With less than a week left until the Virginia Supreme Court takes up the legal challenge to Gov. Terry McAuliffe’s executive action that gave 206,000 felons their voting rights, damning revelations about the people who had their rights restored and the nature in which the action was carried out continue to pile up.
A pair of U.S. senators moved Tuesday to cut funding to foreign nations that lose control of prisoners formerly detained at Guantanamo Bay in an effort to prevent them from rejoining terrorism.
A Democratic voter who previously served six years in prison confronted Hillary Clinton during a town hall Monday over her support for the 1994 crime bill just five days after he was dissatisfied with her “canned” answer to his question on the same topic at a separate television event.
Gov. Terry McAuliffe, a Democrat, was accused of breaching the Virginia constitution after issuing an executive order restoring the voting rights of more than 200,000 felons in the state.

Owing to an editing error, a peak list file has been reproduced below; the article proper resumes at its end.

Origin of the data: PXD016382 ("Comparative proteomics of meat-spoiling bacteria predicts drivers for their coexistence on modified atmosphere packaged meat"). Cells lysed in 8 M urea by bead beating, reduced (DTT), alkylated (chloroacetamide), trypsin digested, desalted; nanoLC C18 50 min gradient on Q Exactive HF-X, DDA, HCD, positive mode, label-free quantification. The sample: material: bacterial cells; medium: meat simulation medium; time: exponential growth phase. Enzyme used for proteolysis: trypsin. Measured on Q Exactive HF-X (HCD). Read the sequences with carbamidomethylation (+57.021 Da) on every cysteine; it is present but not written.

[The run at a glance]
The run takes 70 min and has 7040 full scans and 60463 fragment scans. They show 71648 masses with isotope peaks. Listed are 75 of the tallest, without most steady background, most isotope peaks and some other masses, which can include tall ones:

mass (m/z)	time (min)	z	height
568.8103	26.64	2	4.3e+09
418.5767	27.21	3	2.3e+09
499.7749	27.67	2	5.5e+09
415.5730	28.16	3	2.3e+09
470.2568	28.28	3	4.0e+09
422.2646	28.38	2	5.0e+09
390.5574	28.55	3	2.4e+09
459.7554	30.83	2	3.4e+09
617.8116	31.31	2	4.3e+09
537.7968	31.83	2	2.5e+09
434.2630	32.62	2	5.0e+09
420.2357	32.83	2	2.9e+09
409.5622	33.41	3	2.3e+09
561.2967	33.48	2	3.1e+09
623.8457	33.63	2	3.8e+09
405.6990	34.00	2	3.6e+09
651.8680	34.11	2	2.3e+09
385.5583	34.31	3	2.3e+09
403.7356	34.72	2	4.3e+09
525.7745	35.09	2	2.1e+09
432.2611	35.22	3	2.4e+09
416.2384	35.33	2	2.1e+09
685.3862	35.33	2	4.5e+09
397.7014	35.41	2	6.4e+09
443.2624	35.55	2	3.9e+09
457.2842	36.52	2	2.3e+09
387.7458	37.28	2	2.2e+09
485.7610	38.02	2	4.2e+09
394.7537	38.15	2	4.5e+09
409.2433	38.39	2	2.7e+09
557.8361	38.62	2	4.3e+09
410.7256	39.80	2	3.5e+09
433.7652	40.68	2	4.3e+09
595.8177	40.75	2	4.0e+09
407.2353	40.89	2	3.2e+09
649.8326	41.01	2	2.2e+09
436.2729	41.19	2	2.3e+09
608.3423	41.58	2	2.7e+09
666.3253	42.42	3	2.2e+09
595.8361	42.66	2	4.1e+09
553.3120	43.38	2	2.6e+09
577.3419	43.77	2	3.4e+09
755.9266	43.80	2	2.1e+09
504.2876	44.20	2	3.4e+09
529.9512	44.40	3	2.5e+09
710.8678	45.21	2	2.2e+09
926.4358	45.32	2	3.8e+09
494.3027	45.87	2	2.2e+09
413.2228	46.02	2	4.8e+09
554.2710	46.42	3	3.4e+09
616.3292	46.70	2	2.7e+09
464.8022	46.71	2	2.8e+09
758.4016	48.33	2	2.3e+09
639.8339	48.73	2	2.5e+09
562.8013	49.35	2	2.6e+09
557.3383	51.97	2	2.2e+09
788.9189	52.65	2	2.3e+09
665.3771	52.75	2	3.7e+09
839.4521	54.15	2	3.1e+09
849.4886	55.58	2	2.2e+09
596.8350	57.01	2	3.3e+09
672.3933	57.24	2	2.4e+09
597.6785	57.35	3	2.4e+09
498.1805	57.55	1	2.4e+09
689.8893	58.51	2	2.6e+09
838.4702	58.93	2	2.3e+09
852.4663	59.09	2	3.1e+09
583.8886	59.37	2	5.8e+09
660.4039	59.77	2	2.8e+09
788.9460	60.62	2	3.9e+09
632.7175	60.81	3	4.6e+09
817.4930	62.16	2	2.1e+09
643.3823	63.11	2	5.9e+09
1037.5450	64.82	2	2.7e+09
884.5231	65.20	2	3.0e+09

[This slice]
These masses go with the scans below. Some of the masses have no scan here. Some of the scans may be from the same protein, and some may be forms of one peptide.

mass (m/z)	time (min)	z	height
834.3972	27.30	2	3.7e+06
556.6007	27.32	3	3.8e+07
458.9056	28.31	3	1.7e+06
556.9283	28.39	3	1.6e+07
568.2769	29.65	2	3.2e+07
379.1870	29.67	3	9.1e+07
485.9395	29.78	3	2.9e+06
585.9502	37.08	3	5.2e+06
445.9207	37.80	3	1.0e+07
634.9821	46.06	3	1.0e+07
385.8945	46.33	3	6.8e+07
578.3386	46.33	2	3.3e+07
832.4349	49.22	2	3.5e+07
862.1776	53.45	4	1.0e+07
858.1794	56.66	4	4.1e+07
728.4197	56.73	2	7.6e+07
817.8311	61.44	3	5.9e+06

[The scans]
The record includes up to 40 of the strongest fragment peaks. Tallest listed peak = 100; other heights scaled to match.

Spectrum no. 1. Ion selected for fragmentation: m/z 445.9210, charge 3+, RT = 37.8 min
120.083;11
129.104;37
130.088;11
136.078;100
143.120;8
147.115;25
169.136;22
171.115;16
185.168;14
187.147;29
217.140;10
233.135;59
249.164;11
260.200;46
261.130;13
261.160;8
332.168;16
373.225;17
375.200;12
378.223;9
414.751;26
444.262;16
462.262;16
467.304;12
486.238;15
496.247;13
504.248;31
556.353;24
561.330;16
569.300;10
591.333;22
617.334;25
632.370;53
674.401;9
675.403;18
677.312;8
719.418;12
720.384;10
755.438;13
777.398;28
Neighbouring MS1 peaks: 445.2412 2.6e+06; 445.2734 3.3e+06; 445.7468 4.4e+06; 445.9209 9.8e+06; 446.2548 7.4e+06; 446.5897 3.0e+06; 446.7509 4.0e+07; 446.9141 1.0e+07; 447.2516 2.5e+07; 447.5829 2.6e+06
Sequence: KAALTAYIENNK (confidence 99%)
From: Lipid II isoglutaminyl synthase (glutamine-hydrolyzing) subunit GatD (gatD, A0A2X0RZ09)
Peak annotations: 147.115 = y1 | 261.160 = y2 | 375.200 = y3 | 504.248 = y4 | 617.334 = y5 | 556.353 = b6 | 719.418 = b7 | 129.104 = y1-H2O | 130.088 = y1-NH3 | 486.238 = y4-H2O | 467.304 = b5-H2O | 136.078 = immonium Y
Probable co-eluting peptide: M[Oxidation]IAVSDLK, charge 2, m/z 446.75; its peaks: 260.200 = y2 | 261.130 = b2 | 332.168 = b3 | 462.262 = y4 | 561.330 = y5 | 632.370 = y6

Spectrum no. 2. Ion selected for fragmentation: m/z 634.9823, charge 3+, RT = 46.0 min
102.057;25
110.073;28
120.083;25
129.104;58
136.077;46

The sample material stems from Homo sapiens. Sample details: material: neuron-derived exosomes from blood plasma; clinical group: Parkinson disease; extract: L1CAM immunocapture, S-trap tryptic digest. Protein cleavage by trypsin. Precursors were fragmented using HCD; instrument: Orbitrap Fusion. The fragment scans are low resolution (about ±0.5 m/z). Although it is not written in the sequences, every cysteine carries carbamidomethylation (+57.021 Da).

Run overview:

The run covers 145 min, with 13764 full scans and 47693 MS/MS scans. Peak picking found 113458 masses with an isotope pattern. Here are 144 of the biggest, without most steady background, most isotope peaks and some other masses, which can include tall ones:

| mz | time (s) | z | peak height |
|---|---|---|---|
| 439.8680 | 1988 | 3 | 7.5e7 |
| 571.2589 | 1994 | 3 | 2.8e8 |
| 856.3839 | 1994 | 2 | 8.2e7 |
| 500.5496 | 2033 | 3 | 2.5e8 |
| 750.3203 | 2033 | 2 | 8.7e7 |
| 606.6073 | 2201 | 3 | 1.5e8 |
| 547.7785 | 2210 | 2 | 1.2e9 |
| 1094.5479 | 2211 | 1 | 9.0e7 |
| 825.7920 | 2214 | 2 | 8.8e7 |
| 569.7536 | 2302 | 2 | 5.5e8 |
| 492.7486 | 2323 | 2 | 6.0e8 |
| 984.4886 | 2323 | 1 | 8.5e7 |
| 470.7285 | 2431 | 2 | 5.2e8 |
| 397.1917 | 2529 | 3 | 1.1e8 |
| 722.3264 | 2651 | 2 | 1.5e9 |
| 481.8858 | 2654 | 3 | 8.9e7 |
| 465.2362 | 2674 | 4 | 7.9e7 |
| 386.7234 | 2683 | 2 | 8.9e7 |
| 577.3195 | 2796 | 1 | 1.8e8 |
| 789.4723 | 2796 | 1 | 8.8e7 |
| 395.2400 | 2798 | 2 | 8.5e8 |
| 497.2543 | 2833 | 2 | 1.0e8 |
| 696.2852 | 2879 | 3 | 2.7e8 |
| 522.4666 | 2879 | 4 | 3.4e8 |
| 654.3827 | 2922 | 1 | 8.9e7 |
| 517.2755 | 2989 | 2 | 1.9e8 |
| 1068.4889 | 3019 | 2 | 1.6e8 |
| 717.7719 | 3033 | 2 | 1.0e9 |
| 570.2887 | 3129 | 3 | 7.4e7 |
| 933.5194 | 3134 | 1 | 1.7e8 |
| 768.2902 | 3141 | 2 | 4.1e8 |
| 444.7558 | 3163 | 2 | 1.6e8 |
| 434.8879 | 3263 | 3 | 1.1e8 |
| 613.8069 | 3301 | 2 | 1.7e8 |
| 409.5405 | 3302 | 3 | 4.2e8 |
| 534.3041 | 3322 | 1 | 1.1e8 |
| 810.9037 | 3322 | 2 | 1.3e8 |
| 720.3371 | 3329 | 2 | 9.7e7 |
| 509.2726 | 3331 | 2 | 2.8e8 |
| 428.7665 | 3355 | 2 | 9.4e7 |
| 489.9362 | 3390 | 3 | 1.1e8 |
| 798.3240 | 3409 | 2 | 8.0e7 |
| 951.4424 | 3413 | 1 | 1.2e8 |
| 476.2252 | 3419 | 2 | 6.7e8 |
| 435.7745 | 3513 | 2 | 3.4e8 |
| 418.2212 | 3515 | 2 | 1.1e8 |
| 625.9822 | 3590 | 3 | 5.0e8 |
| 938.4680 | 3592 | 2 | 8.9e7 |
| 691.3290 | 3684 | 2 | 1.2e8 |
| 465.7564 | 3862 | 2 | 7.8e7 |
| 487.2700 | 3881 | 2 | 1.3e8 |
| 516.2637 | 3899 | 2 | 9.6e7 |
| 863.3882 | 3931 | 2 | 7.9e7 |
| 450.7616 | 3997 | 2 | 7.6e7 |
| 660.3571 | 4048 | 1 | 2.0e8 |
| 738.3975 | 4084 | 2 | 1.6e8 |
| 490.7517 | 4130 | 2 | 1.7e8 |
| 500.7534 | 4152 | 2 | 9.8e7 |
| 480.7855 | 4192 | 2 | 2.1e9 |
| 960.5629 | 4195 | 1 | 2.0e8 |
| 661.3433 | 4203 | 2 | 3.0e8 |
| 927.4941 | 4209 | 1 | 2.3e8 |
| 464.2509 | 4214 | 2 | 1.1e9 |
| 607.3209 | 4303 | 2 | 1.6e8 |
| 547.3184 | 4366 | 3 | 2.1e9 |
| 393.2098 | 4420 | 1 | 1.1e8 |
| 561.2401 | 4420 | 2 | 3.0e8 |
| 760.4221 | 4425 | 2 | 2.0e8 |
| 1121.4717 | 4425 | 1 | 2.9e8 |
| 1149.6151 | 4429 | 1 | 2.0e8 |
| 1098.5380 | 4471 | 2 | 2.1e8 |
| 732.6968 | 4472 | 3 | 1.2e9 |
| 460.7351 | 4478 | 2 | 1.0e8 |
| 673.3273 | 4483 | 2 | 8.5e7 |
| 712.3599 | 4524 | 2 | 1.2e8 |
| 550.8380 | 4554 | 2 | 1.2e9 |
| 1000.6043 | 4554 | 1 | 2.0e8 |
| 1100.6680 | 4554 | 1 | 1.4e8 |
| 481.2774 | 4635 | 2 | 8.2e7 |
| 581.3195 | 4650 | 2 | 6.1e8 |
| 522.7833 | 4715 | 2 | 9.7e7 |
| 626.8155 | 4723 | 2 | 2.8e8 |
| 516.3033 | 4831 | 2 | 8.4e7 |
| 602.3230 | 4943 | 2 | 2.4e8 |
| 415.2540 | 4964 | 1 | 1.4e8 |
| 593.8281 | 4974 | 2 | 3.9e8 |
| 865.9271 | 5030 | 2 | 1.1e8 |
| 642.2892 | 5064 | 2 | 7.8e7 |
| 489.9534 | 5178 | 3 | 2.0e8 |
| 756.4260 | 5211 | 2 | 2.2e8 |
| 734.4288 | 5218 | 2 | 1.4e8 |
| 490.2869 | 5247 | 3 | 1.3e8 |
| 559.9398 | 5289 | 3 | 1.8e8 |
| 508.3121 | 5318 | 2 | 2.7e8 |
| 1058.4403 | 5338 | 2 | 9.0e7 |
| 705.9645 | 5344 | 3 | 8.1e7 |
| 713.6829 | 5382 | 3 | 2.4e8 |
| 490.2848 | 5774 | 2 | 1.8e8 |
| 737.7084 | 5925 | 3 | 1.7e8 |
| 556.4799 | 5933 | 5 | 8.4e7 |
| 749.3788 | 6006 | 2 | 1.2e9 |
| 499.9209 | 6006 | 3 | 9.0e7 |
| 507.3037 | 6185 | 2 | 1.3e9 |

The National Endowment for the Humanities is spending $250,000 on a traveling exhibit that displays “collective memories” of prisoners.
Original participants in China’s pro-democracy movement in 1989 are back in prison on the 26th anniversary of the government’s brutal suppression of those protests, a stark reminder that the ruling Communist Party continues to repress dissidents, activists say.
Gov. Rick Perry of Texas, a potential candidate for the Republican presidential nomination in 2016, has joined the Texas Public Policy Foundation’s Right on Crime campaign, a conservative criminal justice reform initiative.
The National Institutes of Health (NIH) is spending over $200,000 on a study that seeks to give “gender affirmation” to incarcerated transwomen in San Francisco.
William Beavers, a Democrat former Cook County Commissioner, was sentenced to six months in prison on Wednesday for failing to pay taxes on tens of thousands of dollars he took out his campaign fund and used for gambling and personal expenses, according to the Chicago Tribune.